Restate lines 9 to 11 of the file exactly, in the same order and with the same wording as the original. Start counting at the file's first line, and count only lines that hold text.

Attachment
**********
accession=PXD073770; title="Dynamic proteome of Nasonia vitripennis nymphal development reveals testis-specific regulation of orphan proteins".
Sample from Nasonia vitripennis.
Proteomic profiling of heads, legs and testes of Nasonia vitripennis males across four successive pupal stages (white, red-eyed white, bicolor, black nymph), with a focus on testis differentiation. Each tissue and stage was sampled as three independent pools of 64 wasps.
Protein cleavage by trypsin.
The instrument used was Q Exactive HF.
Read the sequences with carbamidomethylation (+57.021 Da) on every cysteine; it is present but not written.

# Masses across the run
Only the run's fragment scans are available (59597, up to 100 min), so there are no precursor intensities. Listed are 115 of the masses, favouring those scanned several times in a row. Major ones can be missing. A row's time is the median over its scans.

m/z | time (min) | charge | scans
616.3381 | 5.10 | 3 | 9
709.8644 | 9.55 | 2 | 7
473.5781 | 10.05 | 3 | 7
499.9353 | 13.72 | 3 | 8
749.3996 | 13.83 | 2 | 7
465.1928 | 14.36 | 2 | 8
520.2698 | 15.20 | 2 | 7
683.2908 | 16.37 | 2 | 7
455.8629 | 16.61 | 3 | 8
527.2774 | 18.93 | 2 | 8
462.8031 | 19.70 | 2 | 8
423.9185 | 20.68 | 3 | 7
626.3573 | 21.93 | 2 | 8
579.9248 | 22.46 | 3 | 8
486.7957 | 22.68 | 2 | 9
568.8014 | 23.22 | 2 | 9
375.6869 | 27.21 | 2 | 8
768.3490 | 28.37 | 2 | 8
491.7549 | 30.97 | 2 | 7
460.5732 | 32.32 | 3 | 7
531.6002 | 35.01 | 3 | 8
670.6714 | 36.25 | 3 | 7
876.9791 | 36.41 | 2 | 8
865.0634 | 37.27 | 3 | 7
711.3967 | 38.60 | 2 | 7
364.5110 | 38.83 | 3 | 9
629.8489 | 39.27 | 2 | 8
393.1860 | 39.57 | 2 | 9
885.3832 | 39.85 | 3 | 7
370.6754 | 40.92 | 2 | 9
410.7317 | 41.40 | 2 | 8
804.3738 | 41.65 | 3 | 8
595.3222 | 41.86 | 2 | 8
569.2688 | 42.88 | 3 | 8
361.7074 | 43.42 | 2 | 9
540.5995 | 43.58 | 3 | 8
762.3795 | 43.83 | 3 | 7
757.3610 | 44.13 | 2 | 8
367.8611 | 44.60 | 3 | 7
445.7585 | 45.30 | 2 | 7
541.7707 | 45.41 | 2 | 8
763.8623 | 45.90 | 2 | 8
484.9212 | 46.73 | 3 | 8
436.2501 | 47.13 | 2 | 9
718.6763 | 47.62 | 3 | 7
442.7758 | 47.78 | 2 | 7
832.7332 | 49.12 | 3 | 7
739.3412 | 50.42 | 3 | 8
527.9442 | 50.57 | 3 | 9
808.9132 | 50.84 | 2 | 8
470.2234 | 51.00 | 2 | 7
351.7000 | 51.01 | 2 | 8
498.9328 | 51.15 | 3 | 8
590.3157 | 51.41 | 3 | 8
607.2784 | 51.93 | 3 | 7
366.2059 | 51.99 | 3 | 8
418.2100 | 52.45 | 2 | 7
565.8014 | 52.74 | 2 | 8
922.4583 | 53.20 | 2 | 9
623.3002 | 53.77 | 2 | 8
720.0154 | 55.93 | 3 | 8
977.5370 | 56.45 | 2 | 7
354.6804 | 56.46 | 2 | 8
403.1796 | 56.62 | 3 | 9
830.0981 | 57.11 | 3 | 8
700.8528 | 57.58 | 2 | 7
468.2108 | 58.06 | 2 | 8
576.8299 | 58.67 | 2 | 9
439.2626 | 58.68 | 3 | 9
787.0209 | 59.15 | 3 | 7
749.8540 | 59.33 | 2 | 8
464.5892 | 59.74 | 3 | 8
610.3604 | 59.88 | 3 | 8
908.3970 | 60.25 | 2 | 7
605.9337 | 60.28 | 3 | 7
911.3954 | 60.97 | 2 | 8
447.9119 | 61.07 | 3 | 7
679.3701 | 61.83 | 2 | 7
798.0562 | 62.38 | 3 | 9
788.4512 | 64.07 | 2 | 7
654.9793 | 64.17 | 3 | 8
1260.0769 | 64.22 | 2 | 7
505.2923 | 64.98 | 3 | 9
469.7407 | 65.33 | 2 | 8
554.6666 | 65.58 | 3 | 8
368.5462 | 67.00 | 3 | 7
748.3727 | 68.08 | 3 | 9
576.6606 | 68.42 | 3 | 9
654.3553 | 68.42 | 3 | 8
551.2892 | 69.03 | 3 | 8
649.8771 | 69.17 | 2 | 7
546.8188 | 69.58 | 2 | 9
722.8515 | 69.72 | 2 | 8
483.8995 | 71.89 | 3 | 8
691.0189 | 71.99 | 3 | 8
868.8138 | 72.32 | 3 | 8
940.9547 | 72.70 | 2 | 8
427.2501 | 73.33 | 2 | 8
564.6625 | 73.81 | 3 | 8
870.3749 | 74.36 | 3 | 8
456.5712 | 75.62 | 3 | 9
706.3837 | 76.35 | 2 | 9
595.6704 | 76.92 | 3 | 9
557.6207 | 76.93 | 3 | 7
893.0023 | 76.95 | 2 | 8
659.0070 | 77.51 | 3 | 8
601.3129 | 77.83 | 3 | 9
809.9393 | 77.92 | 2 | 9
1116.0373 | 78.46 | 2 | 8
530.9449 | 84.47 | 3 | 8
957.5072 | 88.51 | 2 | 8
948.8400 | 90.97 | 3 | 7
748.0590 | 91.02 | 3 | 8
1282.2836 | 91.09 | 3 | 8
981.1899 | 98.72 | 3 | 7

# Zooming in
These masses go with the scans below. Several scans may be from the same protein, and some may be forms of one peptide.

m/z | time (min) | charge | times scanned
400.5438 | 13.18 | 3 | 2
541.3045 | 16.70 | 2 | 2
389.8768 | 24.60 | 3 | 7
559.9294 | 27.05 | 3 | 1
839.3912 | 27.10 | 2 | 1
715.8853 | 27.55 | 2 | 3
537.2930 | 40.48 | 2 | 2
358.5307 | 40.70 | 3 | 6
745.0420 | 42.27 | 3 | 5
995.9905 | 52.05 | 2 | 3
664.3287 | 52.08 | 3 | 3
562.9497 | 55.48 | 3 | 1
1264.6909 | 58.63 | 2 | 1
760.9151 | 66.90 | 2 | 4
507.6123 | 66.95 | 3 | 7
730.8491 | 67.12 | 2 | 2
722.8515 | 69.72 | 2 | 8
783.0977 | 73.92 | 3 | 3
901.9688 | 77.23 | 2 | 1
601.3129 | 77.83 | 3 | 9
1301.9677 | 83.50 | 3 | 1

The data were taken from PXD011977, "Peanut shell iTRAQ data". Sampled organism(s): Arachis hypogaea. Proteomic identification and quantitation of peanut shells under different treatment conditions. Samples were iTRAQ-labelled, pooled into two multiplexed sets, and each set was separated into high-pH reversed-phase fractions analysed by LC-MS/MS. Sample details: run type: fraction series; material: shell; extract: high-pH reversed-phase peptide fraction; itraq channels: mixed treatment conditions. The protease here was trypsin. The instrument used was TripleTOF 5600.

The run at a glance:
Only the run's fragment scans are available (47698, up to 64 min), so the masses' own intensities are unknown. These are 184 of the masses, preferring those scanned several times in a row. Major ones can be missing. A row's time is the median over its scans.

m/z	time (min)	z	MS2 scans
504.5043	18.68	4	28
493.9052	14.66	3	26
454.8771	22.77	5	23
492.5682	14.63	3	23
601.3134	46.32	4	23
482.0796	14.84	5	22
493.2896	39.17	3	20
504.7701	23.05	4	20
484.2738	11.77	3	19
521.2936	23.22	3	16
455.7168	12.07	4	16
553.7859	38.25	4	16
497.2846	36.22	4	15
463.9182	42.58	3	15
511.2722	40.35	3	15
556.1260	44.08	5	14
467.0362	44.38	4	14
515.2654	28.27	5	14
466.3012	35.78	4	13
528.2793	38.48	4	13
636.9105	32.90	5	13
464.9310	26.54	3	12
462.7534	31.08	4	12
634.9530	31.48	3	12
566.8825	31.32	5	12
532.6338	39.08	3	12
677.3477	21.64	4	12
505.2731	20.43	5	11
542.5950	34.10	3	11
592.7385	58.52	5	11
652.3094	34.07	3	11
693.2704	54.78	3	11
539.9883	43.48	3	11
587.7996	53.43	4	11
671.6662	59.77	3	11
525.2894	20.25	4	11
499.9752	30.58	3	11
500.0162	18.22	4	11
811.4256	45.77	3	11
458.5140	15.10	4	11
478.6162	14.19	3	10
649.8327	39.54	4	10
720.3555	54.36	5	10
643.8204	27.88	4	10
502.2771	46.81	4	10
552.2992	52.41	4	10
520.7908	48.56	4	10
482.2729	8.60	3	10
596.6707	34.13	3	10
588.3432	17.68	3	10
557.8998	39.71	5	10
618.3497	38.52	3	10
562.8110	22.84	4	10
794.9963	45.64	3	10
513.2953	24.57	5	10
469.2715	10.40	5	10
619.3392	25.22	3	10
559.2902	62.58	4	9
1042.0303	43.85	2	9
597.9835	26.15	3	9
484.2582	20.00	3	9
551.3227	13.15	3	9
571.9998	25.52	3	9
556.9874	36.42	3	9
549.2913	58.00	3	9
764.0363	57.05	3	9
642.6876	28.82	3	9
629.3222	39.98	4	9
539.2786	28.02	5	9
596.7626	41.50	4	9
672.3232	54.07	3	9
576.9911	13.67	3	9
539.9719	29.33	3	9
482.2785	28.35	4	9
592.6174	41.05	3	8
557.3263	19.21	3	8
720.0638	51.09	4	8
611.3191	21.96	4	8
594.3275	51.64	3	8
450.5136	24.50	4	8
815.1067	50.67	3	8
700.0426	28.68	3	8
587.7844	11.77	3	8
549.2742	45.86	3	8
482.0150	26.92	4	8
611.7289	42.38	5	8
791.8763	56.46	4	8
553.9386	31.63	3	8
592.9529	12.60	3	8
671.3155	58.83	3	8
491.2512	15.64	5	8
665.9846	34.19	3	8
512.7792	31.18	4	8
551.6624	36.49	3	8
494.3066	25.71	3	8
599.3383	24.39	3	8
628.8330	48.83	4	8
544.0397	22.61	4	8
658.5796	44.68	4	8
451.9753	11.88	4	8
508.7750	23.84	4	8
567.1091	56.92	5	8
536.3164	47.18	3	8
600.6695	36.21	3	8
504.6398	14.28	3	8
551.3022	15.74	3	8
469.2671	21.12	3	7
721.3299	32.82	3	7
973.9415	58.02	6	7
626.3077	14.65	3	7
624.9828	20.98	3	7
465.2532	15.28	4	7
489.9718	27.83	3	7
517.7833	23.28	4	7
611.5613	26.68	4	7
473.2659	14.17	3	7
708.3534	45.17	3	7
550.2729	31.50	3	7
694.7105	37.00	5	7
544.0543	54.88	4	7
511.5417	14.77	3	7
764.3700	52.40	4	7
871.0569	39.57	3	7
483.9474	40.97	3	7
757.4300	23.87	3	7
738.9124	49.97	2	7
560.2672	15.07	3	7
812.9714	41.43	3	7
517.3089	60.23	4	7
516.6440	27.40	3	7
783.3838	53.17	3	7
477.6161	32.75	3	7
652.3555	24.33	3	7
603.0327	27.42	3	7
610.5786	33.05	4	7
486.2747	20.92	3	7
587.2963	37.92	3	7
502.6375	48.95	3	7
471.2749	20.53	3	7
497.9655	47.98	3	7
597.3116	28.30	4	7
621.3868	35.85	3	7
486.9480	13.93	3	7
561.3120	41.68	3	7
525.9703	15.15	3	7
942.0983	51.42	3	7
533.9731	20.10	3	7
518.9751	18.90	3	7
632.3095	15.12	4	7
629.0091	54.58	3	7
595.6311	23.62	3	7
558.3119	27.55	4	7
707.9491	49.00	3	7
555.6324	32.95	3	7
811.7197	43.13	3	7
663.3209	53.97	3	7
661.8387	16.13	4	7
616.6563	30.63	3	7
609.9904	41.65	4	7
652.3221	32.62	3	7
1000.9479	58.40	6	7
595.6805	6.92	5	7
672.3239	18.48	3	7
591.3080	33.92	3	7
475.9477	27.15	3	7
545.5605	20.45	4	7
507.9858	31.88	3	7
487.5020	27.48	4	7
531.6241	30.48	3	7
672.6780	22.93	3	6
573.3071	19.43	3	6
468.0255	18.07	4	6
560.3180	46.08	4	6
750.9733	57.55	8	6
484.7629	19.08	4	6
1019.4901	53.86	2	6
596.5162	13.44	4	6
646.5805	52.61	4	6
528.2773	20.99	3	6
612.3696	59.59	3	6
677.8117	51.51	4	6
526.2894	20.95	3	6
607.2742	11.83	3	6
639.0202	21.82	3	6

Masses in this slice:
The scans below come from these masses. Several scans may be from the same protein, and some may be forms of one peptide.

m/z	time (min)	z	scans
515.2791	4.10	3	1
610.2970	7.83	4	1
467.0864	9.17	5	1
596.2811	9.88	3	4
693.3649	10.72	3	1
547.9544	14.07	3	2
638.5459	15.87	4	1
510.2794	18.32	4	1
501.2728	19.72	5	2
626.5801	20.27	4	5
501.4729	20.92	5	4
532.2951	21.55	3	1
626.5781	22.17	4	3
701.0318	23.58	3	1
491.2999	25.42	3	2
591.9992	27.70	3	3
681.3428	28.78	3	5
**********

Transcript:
m/z | time (min) | charge | scans
616.3381 | 5.10 | 3 | 9
709.8644 | 9.55 | 2 | 7